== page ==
Earlier this week, the Federal Reserve suggested rate hikes might not come as quickly than markets are expecting, though the dollar firmed anyway due to ongoing expectations for U.S. and European monetary policies to diverge, which kept gold in negative territory though supported somewhat nonetheless.
Gold and the dollar tend to trade inversely with one another.
U.S. oil futures dropped to the lowest level since July 2012 on Friday, as rising supply and concerns over global economic growth weighed heavily on demand for the commodity.
On the New York Mercantile Exchange, crude oil for delivery in November traded at $84.70 a barrel during European early afternoon trade, down 1.07$ or 1.25%.
Prices lost 1.54$ or 1.76% on Thursday to settle at $85.77.
Futures were likely to find support at $82.10 a barrel and resistance at $87.95, Thursday’s high.
Oil prices remained under pressure after the U.S. Energy Information Administration said in its weekly report on Wednesday that U.S. crude oil inventories increased by 5 million barrels in the week ending October 3, blowing past expectations for a gain of 1.6 million barrels.
The report also showed that gasoline stockpiles rose by 1.2 million barrels, confounding expectations for a drop of 1.0 million barrels.
The data came a day after the American Petroleum Institute said that U.S. crude inventories increased by 5.1 million barrels in the week ending October 3, more than expectations for a rise of 1.4 million barrels.
Meanwhile, worries over the health of the global economy persisted after the International Monetary Fund cut its global economic growth forecasts for the third time this year on Tuesday and warned that the recovery remains weak and uneven.
Sentiment was also hit by concerns over a recession in Germany after two local officials reportedly said that Europe’s largest economy would cut its growth forecasts for 2014 and 2015 next week.
The news followed data earlier this week that showed exports in Europe’s largest economy fell in August by the most since January 2009.
Elsewhere, on the ICE Futures Exchange in London, Brent Oil for November delivery dropped 0.67$, or 0.74%, to hit $89.39 a barrel.
The spread between the Brent and the WTI crude contracts stood at $4.69.
Natural gas futures edged higher in choppy trading on Friday, as no change to weather forecasts calling for mild air prompted investors to wait on the sidelines, though possible trouble in the tropics allowed for some gains.
On the New York Mercantile Exchange, natural gas futures for delivery in November were up 1.95% at $4.009 per million British thermal units during U.S. trading. The commodity hit a session low of $3.946, and a high of $4.029.
The November contract settled down 2.26% on Thursday to end at $3.932 per million British thermal units.
Natural gas futures were likely to find support at $3.908 per million British thermal units, Thursday’s low, and resistance at $4.184, Wednesday’s high.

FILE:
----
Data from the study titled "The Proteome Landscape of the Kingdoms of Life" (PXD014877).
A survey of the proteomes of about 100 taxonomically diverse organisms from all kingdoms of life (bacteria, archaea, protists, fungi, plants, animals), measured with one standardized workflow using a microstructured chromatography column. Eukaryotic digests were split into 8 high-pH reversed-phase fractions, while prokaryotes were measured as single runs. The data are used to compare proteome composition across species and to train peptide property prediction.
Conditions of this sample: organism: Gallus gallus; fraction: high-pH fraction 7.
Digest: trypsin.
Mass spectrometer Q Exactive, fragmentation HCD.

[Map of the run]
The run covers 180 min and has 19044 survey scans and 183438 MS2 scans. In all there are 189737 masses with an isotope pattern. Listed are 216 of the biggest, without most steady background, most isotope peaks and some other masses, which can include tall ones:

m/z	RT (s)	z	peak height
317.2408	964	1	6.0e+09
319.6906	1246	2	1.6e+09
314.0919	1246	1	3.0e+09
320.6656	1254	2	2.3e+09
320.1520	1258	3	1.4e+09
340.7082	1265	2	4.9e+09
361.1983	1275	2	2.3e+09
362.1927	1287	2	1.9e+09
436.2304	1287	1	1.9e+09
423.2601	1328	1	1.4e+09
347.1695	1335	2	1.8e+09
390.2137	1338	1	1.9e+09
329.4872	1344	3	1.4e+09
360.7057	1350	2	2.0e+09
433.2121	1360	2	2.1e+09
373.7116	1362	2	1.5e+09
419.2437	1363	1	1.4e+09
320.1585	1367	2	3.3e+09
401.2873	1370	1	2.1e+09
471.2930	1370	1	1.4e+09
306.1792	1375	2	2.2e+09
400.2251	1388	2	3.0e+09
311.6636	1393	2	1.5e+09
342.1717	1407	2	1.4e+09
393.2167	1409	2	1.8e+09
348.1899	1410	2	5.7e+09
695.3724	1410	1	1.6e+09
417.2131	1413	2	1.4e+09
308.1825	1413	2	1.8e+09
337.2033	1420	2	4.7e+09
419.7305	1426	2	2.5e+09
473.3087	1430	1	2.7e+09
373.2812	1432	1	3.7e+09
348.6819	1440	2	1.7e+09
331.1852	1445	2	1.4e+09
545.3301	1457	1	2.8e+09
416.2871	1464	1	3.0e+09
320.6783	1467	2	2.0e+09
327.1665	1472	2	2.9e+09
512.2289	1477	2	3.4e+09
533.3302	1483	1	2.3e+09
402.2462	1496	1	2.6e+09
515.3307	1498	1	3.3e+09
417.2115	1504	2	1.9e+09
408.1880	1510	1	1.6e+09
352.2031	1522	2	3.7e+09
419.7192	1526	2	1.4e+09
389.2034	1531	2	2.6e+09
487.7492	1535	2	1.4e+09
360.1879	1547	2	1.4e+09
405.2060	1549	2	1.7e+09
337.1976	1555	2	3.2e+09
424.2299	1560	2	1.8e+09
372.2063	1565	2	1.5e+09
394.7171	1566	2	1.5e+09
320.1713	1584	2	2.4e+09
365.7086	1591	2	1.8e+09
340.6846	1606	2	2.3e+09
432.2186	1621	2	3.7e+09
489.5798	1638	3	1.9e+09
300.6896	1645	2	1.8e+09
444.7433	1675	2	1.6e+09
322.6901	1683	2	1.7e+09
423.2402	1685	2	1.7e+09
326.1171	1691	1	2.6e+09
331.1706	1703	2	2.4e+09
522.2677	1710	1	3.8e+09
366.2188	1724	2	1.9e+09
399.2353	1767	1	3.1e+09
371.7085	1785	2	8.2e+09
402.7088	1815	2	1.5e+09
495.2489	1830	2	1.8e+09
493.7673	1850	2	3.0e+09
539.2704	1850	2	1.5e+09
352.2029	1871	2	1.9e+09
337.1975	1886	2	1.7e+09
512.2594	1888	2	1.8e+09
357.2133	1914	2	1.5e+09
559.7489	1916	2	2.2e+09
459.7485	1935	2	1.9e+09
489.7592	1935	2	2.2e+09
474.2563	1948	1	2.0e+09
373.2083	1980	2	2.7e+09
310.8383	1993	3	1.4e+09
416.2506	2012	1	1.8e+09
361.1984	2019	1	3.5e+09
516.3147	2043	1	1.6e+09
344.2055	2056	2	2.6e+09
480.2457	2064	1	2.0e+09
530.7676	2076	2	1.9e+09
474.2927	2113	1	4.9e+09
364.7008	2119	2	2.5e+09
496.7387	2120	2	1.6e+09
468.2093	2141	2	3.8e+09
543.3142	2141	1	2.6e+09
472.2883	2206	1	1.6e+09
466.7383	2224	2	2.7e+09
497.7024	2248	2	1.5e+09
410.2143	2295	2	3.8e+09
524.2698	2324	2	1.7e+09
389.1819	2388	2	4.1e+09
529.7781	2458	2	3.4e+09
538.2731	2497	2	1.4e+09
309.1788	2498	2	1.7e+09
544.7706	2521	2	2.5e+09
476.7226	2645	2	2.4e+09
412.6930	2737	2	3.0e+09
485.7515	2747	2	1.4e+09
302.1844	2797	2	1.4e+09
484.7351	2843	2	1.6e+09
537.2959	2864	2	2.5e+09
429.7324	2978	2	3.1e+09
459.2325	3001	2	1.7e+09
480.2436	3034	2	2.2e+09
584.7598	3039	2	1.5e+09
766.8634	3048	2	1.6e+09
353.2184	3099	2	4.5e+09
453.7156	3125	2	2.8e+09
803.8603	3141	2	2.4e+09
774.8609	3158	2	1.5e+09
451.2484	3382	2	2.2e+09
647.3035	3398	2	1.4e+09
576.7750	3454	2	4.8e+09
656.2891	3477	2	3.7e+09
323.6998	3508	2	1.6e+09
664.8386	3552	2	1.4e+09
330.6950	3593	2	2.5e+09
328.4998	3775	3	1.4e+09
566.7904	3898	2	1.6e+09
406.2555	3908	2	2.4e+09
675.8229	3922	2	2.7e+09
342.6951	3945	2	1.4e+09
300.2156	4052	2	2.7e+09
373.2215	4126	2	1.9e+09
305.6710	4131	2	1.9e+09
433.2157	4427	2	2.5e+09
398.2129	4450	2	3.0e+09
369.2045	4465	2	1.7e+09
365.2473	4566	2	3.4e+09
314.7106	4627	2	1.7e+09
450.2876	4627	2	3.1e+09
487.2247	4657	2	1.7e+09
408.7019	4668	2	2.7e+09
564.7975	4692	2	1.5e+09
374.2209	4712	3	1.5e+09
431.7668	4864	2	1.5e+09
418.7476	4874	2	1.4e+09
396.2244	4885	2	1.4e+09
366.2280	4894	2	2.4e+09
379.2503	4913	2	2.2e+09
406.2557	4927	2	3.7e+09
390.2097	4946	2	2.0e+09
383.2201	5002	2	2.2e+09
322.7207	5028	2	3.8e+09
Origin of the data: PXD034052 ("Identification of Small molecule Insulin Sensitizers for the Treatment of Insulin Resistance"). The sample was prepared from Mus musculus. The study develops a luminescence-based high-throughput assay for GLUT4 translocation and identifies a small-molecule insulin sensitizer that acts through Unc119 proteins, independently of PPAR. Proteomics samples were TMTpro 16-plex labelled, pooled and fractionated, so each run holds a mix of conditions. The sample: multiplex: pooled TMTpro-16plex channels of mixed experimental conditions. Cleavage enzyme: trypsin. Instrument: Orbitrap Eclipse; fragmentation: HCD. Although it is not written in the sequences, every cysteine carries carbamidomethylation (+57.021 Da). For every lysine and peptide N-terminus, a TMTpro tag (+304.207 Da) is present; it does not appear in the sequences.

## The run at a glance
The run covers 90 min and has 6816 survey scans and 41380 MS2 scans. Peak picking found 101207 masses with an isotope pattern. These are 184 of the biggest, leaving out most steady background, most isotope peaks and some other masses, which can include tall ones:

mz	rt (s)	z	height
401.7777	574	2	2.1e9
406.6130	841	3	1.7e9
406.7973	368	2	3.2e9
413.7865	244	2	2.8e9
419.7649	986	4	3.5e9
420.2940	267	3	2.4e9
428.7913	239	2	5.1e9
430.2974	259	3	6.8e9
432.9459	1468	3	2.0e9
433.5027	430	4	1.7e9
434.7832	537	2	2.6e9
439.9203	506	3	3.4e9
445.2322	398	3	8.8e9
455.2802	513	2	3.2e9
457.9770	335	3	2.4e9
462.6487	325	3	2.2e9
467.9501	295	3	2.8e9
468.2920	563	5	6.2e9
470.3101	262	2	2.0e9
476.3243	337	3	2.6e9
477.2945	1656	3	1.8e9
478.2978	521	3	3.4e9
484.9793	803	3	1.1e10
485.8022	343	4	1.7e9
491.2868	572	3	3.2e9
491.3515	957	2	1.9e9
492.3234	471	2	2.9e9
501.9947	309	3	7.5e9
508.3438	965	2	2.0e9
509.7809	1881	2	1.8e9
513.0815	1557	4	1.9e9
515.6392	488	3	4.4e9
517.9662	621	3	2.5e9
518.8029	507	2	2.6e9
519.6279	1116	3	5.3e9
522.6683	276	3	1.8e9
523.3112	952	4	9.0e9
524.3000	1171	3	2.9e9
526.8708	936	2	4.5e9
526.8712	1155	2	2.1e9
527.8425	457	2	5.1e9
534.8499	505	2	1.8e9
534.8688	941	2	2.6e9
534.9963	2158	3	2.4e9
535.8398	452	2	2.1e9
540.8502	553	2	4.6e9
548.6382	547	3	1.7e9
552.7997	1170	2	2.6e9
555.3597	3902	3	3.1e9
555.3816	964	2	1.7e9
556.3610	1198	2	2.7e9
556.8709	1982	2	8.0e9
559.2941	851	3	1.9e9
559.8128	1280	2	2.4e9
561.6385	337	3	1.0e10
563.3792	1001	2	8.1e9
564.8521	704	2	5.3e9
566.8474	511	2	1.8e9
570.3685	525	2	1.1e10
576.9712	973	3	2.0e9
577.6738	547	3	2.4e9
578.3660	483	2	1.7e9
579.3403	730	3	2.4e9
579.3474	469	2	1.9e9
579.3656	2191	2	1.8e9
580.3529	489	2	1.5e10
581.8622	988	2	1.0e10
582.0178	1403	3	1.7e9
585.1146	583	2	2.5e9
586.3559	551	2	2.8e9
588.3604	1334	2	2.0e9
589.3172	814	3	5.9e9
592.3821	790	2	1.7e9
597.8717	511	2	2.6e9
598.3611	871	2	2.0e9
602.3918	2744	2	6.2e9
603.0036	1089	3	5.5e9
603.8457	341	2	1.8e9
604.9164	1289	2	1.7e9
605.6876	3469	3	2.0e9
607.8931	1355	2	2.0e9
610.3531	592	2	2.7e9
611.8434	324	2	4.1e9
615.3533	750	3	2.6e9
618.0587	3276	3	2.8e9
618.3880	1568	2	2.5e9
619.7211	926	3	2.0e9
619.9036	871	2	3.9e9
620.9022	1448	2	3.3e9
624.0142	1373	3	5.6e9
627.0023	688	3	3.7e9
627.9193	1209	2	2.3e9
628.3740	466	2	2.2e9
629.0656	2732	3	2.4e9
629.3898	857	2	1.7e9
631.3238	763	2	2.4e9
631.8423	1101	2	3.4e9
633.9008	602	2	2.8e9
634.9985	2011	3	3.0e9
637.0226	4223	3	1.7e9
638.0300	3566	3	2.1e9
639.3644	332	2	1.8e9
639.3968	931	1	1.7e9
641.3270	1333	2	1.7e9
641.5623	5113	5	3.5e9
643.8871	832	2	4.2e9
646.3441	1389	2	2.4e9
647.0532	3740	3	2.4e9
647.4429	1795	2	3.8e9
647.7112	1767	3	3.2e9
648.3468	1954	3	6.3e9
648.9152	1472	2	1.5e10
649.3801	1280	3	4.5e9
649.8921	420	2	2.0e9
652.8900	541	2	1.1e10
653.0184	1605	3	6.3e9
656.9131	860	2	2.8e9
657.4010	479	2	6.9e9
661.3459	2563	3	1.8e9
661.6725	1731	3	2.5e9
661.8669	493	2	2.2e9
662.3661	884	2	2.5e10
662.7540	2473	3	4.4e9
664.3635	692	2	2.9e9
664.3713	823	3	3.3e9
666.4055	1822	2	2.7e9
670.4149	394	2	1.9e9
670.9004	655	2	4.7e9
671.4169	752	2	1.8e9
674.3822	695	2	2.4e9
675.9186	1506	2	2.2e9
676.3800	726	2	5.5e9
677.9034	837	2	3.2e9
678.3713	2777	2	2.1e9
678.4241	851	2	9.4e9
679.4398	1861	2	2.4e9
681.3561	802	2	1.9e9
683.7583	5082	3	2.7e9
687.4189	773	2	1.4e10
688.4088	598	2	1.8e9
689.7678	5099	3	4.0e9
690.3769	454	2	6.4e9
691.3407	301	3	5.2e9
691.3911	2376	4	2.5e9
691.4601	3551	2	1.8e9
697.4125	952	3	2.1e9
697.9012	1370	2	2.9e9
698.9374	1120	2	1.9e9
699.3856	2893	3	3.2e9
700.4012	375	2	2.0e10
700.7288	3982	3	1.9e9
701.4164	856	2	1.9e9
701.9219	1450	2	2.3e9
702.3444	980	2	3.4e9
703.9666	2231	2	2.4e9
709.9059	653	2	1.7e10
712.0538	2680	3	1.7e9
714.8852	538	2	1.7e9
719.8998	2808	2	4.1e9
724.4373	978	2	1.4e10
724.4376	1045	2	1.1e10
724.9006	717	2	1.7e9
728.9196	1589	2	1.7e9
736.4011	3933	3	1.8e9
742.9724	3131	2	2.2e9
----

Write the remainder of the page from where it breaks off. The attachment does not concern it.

Natural gas prices rose after weather-forecasting services predicted a cool snap to trek across the northeastern U.S. in the coming days and drive demand for heating. Natgasweather.com reported in its Friday midday update:
“A strong weather system with heavy rains, strong thunderstorms, and even a few snowflakes continues to race across the Midwest with the trailing cold front pushing deep into the Gulf Coast. More importantly to the nat gas markets, temperatures will be 8-20F cooler than normal for much of the central and eastern U.S. the next few days.
“A secondary reinforcing surge of cooler Canadian air will arrive early next week and impact many of the same regions. After a brief warm up late next week, the pattern will again become active as additional Canadian cool blast line up and push deep into the central U.S. October 11-15th.
“The greatest forecast challenge remains over the eastern U.S. coast where warmer conditions are possible as cooler Canadian air struggles to advance east. This could bring slightly warmer than normal temperatures to the Southeast and eastern U.S. coastline. It should be mentioned Southern California will see a couple more days of hot temperatures as Los Angeles and San Diego reach the 90s to near 100F.”
Uncertainty as to how far east the cooler weather will make it managed to drive prices up by stoking expectations that warmer air will remain and drive demand for air conditioning.
Investors continued to digest Thursday’s weekly U.S. supply report, which sent prices plunging to levels ripe for profit taking.
The U.S. Energy Information Administration said Thursday that natural gas storage in the U.S. in the week ending Sept. 26 rose by 112 billion cubic feet, above expectations for an increase of 107 billion, which sent prices falling.
Inventories rose by 99 billion cubic feet in the same week a year earlier, while the five-year average change is a build of 85 billion cubic feet.
Injections of gas into storage have surpassed the five-year average for 24 consecutive weeks, alleviating concerns over tightening supplies.
Total U.S. natural gas storage stood at 3.100 trillion cubic feet. Stocks were 373 billion cubic feet less than last year at this time and 399 billion cubic feet below the five-year average of 3.499 trillion cubic feet for this time of year.